By: Joe Strupp
This Week In Philadelphia
If the national political conventions have gone from exciting,
suspense-filled moments of history to boring, rehearsed party
commercials – as a number of network TV executives seem to believe –
someone forgot to tell the nation’s leading newspapers, which are
planning their broadest and most in-depth coverage ever.
And for newspaper Web sites – gearing up for 24-hour coverage
ranging from hourly updates and research reports to live chats and
video discussions – the conventions represent the first chance to
show off their latest technological advances and instant reporting
methods on a national political stage.
‘This will go down in history as the first Web convention,’ said
Dirk Mathison, political editor of latimes.com, which has 12
staffers on hand for Internet coverage during this week’s Republican
National Convention in Philadelphia. ‘Four years ago, Web coverage
was practically nonexistent. It will be a real multimedia
Along with daily newspaper stories online, latimes.com will provide
a regular daily Webcast on convention events, hourly updates, and
analysis from Los Angeles Times reporters, as well as chats and
discussions at the convention. ‘We will be supplementing the Los
Angeles Times coverage,’ Mathison said.
The story is similar at The New York Times, The Washington Post, The
Wall Street Journal, and USA Today, all of which are planning to
offer round-the-clock Web coverage in Philadelphia and at the
Democratic National Convention in Los Angeles two weeks later.
Among the Internet highlights from each publication:
o Washingtonpost.com, which is doubling its on-site staff at each
convention from four in 1996 to eight this year, will have a daily
videotaped round-table discussion, a twice-daily Web column from
media writer Howard Kurtz, and streaming video of each night’s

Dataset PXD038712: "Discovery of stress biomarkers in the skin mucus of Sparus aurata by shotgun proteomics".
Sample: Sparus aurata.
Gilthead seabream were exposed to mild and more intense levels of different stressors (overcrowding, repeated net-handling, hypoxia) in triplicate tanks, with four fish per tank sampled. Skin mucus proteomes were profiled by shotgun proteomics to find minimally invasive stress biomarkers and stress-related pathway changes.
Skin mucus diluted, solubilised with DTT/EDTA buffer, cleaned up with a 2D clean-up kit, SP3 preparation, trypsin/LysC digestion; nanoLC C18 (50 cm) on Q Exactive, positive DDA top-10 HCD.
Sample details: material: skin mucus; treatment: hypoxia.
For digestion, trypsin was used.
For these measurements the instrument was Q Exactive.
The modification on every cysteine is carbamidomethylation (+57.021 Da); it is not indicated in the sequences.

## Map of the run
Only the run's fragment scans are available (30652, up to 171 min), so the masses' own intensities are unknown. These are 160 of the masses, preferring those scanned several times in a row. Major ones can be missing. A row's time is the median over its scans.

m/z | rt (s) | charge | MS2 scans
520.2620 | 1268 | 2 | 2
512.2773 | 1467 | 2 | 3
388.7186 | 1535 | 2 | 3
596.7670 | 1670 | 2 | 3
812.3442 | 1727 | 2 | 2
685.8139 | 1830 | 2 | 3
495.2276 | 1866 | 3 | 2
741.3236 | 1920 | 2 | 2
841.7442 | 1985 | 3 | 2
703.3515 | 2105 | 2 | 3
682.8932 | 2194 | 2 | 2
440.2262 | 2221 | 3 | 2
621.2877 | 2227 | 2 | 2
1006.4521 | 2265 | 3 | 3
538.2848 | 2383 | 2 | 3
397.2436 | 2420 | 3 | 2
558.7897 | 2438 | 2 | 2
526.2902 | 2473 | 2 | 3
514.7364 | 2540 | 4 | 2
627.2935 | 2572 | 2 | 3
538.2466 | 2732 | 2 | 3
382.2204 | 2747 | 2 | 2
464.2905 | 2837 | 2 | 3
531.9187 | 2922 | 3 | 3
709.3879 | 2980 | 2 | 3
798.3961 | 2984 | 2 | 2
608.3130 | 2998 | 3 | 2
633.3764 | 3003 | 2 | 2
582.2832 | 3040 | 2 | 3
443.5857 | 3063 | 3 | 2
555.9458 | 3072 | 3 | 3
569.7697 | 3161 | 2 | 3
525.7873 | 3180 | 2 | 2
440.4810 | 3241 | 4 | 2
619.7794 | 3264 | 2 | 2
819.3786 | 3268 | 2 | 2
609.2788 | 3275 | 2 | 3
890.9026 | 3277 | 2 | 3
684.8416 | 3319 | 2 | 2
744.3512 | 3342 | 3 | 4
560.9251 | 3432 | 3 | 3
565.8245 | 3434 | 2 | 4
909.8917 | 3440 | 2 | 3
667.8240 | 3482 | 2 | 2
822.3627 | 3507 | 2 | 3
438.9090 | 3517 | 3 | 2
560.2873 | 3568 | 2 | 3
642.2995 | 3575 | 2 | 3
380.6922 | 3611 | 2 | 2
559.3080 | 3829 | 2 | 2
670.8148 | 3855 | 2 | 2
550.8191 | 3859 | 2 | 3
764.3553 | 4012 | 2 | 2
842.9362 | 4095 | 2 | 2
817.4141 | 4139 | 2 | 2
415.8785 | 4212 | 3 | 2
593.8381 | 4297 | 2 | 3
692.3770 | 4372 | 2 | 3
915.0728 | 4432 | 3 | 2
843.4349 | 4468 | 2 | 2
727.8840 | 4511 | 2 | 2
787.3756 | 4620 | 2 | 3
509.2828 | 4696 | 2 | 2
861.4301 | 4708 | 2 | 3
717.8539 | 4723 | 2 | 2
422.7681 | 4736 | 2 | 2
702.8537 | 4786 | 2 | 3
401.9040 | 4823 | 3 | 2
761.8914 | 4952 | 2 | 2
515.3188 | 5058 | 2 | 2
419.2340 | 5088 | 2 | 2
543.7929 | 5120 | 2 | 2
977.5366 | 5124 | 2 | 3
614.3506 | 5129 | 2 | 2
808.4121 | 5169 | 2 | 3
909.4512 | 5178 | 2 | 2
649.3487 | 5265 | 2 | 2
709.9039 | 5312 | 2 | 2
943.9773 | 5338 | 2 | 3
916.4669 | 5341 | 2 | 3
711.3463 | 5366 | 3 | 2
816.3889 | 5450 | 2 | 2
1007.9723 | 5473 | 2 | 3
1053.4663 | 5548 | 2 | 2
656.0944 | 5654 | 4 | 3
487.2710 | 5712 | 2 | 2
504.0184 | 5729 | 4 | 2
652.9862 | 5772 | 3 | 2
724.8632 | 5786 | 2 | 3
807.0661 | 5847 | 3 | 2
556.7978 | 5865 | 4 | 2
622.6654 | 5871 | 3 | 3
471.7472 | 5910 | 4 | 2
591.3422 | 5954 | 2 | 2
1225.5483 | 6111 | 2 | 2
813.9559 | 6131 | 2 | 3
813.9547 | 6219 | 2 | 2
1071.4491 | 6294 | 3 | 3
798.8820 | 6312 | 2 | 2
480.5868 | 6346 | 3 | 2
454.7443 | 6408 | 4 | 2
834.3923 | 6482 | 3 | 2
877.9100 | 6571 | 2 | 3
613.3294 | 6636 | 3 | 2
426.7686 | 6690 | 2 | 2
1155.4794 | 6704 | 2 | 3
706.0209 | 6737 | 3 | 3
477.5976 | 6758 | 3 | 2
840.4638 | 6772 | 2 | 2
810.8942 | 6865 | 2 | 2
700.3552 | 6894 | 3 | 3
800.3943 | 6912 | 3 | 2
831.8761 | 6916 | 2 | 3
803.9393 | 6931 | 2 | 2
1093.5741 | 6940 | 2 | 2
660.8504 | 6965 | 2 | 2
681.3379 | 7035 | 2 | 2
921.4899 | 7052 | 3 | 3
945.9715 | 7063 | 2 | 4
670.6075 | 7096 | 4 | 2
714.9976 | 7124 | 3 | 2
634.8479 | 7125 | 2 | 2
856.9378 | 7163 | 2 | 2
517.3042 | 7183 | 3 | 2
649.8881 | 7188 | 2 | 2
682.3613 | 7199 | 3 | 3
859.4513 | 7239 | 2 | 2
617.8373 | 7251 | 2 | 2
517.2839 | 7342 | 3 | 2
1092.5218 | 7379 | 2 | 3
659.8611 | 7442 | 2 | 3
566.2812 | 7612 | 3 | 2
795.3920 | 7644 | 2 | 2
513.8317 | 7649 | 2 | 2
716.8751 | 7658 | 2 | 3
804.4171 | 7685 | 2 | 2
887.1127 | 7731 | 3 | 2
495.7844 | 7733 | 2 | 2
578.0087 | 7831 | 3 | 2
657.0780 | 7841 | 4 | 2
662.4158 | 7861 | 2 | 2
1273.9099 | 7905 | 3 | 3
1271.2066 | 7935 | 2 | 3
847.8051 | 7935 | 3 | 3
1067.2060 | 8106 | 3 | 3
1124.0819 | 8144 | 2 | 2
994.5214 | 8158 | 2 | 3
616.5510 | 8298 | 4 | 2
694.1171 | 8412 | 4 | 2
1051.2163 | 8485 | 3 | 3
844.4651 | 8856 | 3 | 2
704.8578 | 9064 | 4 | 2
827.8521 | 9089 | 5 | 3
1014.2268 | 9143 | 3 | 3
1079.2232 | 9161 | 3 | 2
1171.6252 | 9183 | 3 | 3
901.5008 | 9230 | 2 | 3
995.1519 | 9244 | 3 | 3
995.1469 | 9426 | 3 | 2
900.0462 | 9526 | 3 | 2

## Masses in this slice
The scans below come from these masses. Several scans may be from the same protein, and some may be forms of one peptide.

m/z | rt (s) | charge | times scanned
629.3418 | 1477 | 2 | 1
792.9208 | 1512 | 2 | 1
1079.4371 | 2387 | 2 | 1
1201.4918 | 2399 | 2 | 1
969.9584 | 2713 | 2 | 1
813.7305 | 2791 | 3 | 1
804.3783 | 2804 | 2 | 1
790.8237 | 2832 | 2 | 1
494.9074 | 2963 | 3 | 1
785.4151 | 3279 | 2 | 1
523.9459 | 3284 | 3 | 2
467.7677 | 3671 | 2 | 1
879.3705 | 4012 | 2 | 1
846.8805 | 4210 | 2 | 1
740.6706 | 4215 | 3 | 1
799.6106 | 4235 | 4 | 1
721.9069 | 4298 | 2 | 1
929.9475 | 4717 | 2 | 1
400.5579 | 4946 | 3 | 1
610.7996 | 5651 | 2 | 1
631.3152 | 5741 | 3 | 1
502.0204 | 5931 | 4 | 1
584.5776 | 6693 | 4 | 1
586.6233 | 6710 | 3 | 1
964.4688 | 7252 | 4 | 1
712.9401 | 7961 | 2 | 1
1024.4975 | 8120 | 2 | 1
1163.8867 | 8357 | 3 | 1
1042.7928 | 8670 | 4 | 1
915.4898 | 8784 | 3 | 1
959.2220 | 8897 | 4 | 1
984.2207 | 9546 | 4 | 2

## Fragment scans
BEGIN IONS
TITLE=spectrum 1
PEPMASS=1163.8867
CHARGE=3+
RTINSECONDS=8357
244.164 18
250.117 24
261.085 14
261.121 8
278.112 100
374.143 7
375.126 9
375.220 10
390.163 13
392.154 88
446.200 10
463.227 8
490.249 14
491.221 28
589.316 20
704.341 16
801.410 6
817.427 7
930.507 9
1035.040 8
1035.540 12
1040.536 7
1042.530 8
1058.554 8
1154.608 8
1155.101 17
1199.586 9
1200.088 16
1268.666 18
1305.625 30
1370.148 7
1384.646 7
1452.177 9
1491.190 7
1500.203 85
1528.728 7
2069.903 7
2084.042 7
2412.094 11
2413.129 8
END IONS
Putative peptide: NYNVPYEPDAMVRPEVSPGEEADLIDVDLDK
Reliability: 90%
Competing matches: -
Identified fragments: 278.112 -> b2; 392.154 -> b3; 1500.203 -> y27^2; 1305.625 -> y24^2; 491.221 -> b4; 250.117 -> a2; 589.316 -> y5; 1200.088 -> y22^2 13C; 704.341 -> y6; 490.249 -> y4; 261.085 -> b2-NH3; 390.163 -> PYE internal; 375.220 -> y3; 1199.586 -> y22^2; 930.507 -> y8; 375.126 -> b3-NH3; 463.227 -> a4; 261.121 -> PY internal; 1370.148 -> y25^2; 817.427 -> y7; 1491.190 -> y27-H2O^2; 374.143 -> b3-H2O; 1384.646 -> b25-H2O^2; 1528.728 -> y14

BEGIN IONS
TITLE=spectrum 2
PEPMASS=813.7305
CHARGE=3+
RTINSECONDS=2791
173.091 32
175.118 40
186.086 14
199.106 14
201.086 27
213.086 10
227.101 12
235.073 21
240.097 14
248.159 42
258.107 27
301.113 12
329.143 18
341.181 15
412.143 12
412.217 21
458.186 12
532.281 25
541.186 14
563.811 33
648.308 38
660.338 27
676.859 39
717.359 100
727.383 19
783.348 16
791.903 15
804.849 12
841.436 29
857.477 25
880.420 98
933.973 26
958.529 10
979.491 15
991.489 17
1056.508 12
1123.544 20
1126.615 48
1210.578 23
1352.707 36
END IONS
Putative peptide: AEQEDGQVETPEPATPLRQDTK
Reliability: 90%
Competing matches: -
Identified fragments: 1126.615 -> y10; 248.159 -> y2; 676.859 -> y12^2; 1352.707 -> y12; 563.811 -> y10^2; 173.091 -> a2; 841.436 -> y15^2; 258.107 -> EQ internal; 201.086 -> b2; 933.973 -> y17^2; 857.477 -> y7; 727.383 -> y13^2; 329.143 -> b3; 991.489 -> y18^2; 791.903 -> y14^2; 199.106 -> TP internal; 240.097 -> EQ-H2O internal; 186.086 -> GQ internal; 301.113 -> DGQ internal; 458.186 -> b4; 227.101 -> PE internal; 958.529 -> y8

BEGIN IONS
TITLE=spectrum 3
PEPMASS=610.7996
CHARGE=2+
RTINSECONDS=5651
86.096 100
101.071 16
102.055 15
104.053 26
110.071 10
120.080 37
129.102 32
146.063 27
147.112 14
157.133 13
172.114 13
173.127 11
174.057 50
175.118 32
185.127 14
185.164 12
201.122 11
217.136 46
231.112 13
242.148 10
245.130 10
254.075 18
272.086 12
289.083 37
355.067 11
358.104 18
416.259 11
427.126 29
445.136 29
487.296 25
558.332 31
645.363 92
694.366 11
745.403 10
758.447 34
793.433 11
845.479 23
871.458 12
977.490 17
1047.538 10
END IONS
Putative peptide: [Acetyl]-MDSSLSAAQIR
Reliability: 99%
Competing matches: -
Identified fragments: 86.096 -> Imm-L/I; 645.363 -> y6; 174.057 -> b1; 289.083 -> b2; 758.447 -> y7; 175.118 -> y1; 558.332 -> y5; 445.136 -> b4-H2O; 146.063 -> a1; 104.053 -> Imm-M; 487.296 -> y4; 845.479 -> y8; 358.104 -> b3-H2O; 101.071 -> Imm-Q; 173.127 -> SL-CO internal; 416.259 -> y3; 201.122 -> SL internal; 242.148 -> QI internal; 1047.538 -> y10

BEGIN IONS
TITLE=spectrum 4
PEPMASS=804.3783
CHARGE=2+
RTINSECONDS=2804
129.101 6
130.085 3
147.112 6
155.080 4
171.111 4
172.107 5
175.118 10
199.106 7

o USAToday.com will offer daily convention Webcasts with streaming
video, regular news updates, and two staffers leading chat
o The New York Times on the Web will double its number of daily
online discussions, from one before and after the conventions to two
during the events, while offering increased audio and video coverage,
Web-only features, and online forums.
o The Wall Street Journal Interactive Edition, a paid service, will
beef up coverage with several online-only reporters, daily chats with
political guests, and campaign video from C-SPAN.
‘One of the major changes is that four years ago you might have spent
an hour downloading a brief video snippet,’ said Mark Stencel, washingtonpost.com political editor. ‘Now, it’s practically in real
But editors contend that Web reporting will not replace convention
coverage in the print product. On the contrary, many say the daily
read will be as big or bigger than ever.
‘Our decision about how much to cover in print has very little to do
with the Web,’ said James Roberts, political editor at The New York
Times. ‘There are a lot of events that we need to cover and be on top
In each case, editors said they were sending as many staffers, if not
more, to each convention. Although they agree that the elements of
suspense have dwindled, most say the need for coverage remains – with
a challenge to dig up news and keep on top of changing events.
‘The more we see it as a coronation, the more pressure that puts on
all media to do more enterprise,’ said USA Today Political Editor Gwen
Flanders, whose paper will send nine editors, 17 reporters, two
columnists, and four photo staffers to Philadelphia – a 30% increase
over its convention staffing levels in 1996. ‘It is increasingly so
that we are challenged to dig into things and explain the news, and
that takes more people.’
The Los Angeles Times, which sent 58 people to the 1996 Democratic
convention in Chicago, has 70 people in Philadelphia this week. For
conventions closer to home, the increase is similar, with 90 Times’
editorial employees lined up to report from the Democratic convention
in Los Angeles, compared to the 65 who converged on nearby San Diego
to cover the Republican convention in 1996.
The Wall Street Journal, which had assigned 12 reporters and editors
to convention coverage in 1996, and The Washington Post, which had
assigned 16, each say the same numbers of people will be on hand this
year. The New York Times and The Associated Press would not specify
how many editorial employees were going to the conventions, but said
the reporting crews would equal 1996 levels.
‘The conventions are still a good story,’ said Sandy Johnson, the
AP’s Washington bureau chief. ‘The conventions also offer a good
shot at convergence [of print and online coverage].’